Canadian Lawyer

February 2021

The most widely read magazine for Canadian lawyers

Issue link: http://digital.canadianlawyermag.com/i/1333456

Contents of this Issue

Navigation

Page 10 of 35

www.canadianlawyermag.com 9 Michael Geist on tech law In December, the University of Ottawa announced that the Tier 1 Canada Research Chair in Internet and E-commerce Law has been renewed for law professor Michael Geist. Geist is an expert on technology law and policy, focusing his research on the policy areas of intel- lectual property, privacy, e-commerce and the liability of Internet platforms regarding the conduct of their users. Geist's first CRC in Internet and E-commerce Law (Tier 2) was awarded in 2003, which was renewed in 2008, and he has held a Tier 1 CRC since 2013. What first attracted you to this area of the law and policy research? At first, I loved law and technology because it felt so new. There are many great areas of the law worthy of exploration, but as the internet emerged in the late 1990s, I was drawn to a field where there just seemed to be a myriad of novel legal issues to explore, with a genuine opportunity to chart a new path. In recent years, internet and e-commerce law has become far more established, but the complexities of a global, online environment ensure that there are always new challenges to address. What do you anticipate doing with this renewed CRC in Internet and E-commerce Law? This is a pivotal time in internet and e-commerce law and policy. The COVID-19 global pandemic has massively accelerated the adoption of e-commerce, but the legal and policy frameworks have struggled to keep pace. My research agenda focuses on the intersection between law, technology and policy, with an emphasis on issues such as establishing a modern- ized privacy law, ensuring copyright laws remain flex- ible in the digital environment and internet rules that safeguard both users and freedom of expression. What do you see as being the most press- ing concerns for Canadians today in internet access, privacy and e-commerce? The government has turned its attention to digital policy issues in a very serious way. The starting point is unquestionably ensuring that all Canadians have ac- cess to affordable broadband and wireless networks, since access is now essential for virtually all aspects of community and economic life. In May, the federal government announced a new Digital Charter for Canadians; how is the gov- ernment measuring up to what it promised then? The government moved slowly on implementing the Digital Charter, much to the frustration of those who have waited years for legislative reforms. There is a light at the end of the tunnel, however, as Bill C-11, which would overhaul outdated privacy rules, was in- troduced in the fall. The challenge will be to undertake a comprehensive review of the legislation and see it passed into law before the next federal election. Retired SCC justice appointed Independent Review Authority Morris Fish, a retired justice of the Supreme Court of Canada, has been appointed as the third Independent Review Authority to examine Canada's military justice system. The review will inspect the Code of Service Discipline, including matters relating to the individuals subject to the Code, substantive service offences, punishments sanctioning service offences, arrest, pretrial custody, sentencing, Court Martial trials and appeals to the Court Martial Appeal Court and SCC. Refugee lawyers criticize new CBSA removal policy The Canada Border Services Agency's decision to recommence removals of all inadmissible foreign nationals in Canada is unilateral, unsound and prejudicial to public health, the Canadian Association of Refugee Lawyers told the Minister of Public Safety and Emergency Preparedness in a letter dated Dec. 2. It called for the reinstatement of the previous policy until Canada can more effectively control the COVID-19 pandemic and public health authorities recommend the resumption of international travel. 2020 National Prosecution Awards winners The Federal-Provincial- Territorial Heads of Prosecutions Committee has awarded the Commitment to Justice Award to Robert Hubbard and Fran├žois Lacasse. Hubbard, Crown counsel at the Ontario Ministry of the Attorney General, has served as a federal and provincial prosecutor for 44 years. Lacasse, senior general counsel with the Public Prosecution Service of Canada, has more than 30 appearances in the Supreme Court of Canada. Q&A Michael Geist Canada Research Chair in Internet and E-commerce Law; professor, Law UNIVERSITY OF OTTAWA Years holding a Canada Research Chair: 7 Career highlight: The growth of the internet law field in both law schools and in the public policy realm. When I started to build a program together with my late, great colleague Ian Kerr in the late 1990s, we had dreams of a thriving, energetic environment with faculty and students from around the world grappling with the technology law challenges of the day. To see that come to fruition . . . is enormously gratifying.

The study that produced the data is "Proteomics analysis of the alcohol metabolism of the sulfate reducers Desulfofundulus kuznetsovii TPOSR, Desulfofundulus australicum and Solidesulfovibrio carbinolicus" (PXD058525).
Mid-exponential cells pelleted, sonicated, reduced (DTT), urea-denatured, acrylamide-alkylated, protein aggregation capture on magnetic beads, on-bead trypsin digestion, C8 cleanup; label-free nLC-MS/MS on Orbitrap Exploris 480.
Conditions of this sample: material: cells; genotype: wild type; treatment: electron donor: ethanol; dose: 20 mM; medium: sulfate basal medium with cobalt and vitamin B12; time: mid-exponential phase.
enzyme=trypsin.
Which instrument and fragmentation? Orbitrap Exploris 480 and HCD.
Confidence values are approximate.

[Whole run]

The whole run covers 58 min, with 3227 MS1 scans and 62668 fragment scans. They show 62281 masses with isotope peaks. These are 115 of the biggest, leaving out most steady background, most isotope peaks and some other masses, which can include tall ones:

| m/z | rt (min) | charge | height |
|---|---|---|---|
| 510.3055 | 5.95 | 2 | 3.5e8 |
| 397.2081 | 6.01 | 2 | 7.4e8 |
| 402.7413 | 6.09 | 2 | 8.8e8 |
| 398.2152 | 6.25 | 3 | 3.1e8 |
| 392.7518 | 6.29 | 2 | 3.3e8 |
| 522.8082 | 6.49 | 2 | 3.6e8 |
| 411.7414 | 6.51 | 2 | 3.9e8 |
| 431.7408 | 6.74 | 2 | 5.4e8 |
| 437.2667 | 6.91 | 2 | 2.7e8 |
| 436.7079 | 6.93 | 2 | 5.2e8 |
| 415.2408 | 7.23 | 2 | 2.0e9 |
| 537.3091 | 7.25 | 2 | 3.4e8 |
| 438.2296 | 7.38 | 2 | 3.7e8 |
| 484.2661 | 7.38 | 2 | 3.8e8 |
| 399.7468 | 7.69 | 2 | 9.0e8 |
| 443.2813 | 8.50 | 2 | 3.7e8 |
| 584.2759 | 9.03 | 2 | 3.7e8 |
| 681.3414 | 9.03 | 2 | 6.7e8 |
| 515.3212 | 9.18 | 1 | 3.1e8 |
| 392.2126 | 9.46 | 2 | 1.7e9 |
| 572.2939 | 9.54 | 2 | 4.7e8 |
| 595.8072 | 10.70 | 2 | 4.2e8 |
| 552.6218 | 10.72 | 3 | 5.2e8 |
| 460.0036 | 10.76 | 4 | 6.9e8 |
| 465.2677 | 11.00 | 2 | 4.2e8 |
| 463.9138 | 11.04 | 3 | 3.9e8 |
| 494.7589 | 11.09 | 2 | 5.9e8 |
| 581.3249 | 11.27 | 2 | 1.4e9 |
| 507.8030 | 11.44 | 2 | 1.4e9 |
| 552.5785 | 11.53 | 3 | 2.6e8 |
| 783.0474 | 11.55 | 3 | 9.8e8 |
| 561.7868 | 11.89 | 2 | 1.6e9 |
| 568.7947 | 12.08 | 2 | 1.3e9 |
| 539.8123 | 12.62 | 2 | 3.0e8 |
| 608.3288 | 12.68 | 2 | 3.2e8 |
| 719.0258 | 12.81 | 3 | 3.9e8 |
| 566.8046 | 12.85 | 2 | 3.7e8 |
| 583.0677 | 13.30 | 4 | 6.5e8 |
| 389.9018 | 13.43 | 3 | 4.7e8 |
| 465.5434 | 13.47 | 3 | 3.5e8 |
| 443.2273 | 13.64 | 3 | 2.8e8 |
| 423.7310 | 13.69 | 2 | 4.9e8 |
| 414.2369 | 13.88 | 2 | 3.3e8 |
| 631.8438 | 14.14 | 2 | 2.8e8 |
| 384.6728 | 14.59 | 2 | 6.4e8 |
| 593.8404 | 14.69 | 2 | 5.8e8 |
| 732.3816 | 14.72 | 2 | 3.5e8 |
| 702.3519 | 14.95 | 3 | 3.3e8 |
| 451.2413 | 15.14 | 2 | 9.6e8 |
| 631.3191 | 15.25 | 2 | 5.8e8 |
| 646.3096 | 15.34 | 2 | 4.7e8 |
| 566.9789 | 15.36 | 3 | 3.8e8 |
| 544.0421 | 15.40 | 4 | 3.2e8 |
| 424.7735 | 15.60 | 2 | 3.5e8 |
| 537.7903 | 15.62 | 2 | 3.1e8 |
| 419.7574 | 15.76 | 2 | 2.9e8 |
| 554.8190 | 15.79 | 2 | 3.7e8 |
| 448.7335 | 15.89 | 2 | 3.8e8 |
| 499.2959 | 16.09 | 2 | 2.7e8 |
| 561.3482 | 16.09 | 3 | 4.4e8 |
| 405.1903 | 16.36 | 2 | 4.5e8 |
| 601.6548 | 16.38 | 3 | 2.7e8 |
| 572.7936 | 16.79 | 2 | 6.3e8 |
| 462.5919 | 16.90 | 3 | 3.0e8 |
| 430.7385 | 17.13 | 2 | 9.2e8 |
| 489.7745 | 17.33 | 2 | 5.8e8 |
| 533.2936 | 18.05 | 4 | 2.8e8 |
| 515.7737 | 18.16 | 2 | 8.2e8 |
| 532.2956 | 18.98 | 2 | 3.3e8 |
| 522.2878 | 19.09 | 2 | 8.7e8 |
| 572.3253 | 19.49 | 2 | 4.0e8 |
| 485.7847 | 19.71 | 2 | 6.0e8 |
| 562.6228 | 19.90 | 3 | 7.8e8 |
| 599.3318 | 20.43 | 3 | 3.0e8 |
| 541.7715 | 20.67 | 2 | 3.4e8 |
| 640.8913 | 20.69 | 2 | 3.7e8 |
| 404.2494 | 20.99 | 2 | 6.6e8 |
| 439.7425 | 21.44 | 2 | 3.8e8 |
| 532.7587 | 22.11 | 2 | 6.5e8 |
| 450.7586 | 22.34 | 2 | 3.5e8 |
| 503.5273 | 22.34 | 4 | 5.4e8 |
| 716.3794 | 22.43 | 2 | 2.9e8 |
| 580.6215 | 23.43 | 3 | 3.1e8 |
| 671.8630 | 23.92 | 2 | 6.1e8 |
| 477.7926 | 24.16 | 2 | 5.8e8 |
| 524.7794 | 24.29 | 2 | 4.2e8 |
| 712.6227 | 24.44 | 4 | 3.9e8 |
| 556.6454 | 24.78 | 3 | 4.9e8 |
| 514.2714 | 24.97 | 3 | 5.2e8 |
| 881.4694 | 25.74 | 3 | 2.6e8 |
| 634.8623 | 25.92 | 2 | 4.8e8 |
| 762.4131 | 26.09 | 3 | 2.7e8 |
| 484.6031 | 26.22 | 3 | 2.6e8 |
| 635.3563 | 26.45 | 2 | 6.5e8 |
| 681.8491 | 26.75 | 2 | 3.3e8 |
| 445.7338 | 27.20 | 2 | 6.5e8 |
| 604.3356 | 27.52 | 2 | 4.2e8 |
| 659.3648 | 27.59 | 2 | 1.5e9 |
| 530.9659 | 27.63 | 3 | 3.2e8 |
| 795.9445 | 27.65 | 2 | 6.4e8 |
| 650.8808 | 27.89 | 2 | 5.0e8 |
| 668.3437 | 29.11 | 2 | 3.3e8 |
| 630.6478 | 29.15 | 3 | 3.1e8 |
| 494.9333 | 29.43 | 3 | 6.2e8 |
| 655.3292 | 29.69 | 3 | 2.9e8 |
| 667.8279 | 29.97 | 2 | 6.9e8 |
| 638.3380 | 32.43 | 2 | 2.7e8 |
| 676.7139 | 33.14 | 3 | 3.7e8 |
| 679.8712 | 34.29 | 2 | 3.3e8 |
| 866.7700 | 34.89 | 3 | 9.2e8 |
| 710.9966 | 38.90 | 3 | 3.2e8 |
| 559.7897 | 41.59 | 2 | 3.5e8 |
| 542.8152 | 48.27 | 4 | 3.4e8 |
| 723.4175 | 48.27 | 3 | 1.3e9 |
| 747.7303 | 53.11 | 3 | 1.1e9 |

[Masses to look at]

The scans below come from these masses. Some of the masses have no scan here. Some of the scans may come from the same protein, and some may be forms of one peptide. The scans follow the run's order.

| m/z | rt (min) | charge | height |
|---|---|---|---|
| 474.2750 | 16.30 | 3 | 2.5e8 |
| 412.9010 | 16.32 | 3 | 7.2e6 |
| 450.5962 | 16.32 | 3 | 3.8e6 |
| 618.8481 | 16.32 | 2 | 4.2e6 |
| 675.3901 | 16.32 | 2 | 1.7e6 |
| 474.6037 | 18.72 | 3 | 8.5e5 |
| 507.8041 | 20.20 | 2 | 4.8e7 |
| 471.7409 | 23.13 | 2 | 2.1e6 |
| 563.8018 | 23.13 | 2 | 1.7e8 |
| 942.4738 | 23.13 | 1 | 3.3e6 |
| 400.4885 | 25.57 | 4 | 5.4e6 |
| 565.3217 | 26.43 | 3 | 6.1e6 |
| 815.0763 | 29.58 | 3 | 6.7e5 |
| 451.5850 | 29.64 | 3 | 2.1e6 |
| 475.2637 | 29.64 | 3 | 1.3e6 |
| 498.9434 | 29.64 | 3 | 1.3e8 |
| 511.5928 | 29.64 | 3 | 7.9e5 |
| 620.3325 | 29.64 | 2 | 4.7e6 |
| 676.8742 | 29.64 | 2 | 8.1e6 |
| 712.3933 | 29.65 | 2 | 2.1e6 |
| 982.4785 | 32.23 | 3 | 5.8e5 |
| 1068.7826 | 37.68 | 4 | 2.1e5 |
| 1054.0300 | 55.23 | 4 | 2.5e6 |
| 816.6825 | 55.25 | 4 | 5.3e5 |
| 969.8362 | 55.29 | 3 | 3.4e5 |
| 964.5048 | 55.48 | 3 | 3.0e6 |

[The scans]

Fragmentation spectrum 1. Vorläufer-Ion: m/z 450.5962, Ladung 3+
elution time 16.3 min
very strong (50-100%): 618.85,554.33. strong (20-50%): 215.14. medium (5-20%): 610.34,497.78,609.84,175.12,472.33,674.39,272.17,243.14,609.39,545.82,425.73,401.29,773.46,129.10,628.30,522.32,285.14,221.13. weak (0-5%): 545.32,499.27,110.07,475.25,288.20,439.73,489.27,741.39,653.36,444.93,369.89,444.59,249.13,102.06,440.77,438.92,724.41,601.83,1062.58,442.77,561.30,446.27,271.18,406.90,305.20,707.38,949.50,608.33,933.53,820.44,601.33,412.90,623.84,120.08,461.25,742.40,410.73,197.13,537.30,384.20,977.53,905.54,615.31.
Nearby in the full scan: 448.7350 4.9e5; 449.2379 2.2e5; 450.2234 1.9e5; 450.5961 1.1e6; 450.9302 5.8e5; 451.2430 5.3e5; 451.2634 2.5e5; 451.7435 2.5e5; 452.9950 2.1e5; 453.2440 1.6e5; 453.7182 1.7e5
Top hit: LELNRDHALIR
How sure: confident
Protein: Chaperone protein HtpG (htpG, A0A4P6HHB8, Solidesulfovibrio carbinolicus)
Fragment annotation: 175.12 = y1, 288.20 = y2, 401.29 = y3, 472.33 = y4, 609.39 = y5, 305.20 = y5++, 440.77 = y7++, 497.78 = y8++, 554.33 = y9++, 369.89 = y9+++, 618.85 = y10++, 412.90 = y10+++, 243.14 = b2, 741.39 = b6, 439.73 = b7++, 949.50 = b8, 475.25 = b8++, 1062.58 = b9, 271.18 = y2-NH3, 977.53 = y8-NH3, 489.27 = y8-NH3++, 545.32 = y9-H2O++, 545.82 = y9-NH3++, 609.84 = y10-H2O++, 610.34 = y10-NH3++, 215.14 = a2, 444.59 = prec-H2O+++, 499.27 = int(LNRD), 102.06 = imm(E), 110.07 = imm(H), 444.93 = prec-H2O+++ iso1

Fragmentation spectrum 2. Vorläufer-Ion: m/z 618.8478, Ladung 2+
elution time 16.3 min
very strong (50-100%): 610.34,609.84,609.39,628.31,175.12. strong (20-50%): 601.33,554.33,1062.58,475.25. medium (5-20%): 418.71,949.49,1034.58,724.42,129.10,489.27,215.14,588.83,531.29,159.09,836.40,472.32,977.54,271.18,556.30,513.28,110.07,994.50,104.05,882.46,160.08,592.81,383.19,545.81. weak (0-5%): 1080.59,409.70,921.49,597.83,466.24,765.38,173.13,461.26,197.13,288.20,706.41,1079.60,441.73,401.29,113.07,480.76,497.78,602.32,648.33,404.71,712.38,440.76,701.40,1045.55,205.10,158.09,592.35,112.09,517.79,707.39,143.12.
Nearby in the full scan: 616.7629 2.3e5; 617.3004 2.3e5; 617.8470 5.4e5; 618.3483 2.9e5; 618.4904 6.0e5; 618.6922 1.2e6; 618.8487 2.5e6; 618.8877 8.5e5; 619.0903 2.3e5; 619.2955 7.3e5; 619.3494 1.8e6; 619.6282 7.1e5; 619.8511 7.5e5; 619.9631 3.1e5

Articles in this issue

Links on this page

Archives of this issue

view archives of Canadian Lawyer - February 2021